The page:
Update 30/07/15: Dyson recently released the Dyson AM09, which is an updated version with new features. Should you buy the new one, or is the AM05 still worth considering?
The first big difference is the price. Dyson's 'air multipliers' are already expensive, but the AM05 is £100 cheaper than the £400 AM09. The basic design is similar and they both offer cool and hot air modes, but the AM09 adds some more advanced features.
The main one is called Jet Focus, which allows you to direct the air in a more concentrated direction – i.e. straight at you rather in your general direction. This means it can warm and cool you more quickly, while also ensuring it doesn't disturb anyone around you who doesn't need or want the fan on.
If you just want a general purpose option for around the home, however, the AM05 is still a very good option so don't rule it out.
The Dyson Hot + Cool has touched down as a heater turn fan tasked with keeping your desired temperature needs abated no matter what the season.
An amalgamation of the company’s past individual fan and heater offerings, the Dyson Hot Cool, also known as the Dyson AM05, is capable of tackling both heating and cooling elements with equal aplomb. The latest device to utilise Dyson’s Air Multiplayer technology, the Dyson Hot Cool works in much the same way as its predecessors, such as the Dyson Air Multiplier AM01, with improved features and added efficiency thrown in for good measure.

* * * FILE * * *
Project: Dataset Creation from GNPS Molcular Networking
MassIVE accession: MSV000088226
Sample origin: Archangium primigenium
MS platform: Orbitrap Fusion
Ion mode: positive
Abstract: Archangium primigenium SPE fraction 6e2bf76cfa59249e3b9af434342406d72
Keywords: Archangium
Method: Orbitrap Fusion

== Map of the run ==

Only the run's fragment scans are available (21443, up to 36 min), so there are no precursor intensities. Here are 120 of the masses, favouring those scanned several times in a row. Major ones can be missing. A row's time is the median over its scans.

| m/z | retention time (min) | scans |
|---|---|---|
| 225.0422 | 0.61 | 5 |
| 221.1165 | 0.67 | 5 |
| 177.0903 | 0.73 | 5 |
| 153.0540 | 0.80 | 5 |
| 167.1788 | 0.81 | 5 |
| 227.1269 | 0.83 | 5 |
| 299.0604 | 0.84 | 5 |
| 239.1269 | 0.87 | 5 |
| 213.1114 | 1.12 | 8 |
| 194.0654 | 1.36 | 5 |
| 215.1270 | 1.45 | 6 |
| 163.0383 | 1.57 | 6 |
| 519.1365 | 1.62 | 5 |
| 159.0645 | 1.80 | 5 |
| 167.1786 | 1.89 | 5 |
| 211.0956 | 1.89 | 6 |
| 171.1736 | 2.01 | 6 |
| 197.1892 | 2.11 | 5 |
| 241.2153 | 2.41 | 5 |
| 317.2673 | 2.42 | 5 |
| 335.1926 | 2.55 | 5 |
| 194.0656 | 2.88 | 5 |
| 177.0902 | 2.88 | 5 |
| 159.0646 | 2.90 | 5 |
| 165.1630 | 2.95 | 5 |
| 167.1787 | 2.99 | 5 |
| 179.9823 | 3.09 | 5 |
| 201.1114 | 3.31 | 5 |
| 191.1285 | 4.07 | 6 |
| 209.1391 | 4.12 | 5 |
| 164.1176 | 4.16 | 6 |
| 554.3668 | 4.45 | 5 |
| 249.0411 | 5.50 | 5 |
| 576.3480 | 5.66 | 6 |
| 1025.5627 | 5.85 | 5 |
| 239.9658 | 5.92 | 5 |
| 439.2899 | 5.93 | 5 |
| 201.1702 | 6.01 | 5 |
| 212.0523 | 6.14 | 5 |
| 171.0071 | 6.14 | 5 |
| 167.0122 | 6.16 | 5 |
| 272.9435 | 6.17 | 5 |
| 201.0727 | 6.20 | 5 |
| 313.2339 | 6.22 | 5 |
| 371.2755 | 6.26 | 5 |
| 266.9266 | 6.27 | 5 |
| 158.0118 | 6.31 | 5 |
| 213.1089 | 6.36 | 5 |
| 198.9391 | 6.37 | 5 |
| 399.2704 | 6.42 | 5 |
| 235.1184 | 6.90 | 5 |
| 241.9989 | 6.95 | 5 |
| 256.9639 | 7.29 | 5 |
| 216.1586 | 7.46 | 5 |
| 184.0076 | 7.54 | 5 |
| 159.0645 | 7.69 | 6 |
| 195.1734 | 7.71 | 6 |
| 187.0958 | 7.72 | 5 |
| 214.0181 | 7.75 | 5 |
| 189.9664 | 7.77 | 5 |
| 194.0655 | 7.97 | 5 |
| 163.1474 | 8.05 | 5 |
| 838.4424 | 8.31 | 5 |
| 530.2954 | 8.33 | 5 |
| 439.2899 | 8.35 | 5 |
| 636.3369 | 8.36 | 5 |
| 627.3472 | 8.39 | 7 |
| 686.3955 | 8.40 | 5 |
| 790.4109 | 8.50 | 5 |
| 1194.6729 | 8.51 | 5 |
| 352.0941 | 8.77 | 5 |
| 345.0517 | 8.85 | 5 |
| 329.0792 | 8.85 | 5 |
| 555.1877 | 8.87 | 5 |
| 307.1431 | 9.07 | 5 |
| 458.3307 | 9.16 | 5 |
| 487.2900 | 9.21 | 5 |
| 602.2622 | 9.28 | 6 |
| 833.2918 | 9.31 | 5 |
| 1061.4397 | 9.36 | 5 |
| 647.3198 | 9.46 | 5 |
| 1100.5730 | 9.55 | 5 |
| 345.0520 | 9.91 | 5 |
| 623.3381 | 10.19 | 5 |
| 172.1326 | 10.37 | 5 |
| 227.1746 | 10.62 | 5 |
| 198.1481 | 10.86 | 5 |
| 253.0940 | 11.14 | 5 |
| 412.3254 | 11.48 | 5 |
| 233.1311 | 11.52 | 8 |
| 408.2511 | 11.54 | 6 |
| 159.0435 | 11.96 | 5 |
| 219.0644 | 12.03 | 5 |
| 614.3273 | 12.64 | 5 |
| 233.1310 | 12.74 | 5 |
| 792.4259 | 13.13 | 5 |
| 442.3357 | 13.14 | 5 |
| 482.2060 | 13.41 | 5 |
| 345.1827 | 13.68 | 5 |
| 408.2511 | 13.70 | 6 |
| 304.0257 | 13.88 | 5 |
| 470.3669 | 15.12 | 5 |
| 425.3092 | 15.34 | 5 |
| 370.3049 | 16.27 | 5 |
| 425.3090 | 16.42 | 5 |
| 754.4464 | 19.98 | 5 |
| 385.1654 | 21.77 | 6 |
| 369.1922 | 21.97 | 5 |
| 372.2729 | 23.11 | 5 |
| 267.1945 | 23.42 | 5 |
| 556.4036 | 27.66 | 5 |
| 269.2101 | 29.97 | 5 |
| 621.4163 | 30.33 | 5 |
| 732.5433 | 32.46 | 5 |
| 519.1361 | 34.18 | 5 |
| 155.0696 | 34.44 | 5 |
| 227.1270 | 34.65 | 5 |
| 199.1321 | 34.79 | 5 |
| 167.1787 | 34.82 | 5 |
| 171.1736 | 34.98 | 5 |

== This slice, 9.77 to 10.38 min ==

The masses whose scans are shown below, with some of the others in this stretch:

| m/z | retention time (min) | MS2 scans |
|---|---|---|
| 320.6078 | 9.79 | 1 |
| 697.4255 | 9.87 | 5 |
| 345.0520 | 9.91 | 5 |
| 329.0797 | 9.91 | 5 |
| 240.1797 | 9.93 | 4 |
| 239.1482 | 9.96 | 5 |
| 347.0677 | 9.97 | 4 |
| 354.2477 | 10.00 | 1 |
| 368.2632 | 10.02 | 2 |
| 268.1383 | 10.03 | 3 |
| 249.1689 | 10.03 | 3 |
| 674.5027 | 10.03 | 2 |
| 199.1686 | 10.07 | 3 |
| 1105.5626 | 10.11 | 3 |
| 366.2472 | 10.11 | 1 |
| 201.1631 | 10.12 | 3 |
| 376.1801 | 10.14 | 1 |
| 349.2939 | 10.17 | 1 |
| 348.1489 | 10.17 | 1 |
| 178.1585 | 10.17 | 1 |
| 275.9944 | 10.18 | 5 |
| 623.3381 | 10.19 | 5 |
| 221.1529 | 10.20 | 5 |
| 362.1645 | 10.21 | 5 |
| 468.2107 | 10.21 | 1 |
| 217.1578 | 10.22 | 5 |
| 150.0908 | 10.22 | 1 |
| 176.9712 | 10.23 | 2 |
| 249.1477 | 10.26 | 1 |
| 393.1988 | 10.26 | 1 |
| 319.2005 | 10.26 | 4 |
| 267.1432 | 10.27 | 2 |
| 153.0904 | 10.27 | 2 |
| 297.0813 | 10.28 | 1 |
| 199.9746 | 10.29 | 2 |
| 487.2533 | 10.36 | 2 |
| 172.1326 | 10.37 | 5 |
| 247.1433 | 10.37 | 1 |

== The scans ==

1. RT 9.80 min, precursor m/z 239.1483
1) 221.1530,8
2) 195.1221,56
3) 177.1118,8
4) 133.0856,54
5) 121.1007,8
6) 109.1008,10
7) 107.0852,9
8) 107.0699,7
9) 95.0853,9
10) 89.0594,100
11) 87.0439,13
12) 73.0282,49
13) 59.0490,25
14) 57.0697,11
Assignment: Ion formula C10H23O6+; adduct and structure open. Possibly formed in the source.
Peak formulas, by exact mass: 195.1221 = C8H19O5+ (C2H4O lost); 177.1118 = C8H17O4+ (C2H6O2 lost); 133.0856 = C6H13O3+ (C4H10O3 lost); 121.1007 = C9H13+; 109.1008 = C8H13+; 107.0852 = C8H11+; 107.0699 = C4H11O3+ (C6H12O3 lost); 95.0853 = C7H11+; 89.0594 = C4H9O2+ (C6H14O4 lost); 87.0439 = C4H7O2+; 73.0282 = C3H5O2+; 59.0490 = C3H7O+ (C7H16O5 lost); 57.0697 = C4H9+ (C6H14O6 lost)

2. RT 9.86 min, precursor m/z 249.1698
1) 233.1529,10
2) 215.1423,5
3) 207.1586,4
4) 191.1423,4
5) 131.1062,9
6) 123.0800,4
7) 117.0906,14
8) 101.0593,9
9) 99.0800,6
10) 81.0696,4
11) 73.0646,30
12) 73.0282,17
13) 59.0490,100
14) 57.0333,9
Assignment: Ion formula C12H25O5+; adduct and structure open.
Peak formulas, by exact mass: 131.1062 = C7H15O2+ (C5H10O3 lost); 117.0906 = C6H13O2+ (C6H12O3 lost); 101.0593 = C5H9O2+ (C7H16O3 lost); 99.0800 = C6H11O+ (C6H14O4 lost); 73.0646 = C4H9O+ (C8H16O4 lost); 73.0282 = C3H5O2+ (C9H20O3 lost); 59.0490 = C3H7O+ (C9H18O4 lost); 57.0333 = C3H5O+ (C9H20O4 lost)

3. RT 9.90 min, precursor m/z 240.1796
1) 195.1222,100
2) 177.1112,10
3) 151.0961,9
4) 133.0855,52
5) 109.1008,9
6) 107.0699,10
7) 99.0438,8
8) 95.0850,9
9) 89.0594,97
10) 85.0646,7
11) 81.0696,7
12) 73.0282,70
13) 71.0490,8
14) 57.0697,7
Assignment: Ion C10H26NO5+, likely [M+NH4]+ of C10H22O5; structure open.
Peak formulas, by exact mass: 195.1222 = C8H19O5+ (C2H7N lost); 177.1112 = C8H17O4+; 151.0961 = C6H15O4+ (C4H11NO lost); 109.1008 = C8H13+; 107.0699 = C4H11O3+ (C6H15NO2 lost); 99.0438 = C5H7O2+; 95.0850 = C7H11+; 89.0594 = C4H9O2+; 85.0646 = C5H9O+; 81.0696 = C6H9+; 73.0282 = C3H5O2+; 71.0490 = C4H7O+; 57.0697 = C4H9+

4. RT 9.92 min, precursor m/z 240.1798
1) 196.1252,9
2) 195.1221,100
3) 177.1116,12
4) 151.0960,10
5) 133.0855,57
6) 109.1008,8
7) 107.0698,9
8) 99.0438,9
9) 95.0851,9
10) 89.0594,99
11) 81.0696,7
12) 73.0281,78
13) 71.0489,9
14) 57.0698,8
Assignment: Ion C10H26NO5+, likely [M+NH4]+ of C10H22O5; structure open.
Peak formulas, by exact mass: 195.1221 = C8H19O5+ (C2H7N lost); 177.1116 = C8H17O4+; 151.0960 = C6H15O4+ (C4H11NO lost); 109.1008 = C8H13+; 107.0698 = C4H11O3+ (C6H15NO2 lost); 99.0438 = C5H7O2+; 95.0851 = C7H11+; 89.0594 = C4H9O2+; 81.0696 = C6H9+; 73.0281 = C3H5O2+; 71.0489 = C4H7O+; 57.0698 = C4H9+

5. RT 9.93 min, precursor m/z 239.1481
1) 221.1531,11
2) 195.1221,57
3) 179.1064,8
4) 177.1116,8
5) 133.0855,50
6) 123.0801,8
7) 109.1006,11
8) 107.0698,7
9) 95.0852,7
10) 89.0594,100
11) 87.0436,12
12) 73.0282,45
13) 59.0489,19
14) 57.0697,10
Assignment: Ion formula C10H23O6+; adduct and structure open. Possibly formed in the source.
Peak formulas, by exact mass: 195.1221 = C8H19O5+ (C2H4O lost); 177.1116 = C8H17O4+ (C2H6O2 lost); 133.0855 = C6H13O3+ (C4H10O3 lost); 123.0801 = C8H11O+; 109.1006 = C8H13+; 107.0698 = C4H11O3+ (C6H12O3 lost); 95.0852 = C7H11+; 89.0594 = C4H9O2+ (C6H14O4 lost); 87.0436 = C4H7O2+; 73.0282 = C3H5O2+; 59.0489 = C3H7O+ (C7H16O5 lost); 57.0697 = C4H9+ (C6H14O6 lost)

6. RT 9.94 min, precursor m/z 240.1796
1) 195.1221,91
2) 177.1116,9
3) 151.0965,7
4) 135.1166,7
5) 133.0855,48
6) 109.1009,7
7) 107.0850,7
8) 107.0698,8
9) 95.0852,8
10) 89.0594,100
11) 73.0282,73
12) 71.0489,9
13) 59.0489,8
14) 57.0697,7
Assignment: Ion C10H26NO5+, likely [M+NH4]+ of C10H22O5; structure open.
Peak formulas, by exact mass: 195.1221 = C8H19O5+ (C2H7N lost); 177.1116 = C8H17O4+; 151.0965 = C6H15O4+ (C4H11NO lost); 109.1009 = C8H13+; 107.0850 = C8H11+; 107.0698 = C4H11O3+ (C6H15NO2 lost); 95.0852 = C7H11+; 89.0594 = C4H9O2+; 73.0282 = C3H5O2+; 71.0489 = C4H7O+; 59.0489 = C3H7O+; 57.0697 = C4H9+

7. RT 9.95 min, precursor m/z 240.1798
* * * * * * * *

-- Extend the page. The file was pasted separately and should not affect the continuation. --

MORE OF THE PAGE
Watch the Dyson Hot Cool video review:
The latest device to come from the company renowned for producing premium vacuum cleaners, the Dyson Hot Cool allows users to heat, or indeed cool, a room to their desired temperature, anywhere on a scale from a chilly one degree Celsius to a balmy 28.
Improving safety with low surface temperatures and helping reducing heating costs with a reduced 2kw maximum energy consumption, the Dyson Hot Cool ticks all the boxes for a consumer appeasing all-round heater turn fan. With a lofty £349.99 price tag, however, the multipurpose machine could be a hard sell.
We take a closer look at the Dyson Hot Cool to see if it is simply a jack of all trades, master of none device, or a true collaboration of the company’s hugely popular and brilliantly effective past heating and cooling products.
Next review to read: iPad Air
In classic Dyson fashion, the new Dyson Hot Cool is extremely easy on the eye, playing host to a lusciously curved form factor that, through a range of colour options, will sit comfortably in most home or office decors, from the ultra-modern to more traditional, taking in all stopping points along the way.
Crafted from tough, hardwearing Acrylontrode butadiene styrene, a type of thermoplastic used in riot helmets, the Dyson Hot Cool is a solid piece of kit. Measuring in around knee-height, the air multiplying oval stood up, without a mark, to a selection of our bump, knock and drop tests designed to see how the device would cope with passing pets, children and unavoidable accidents.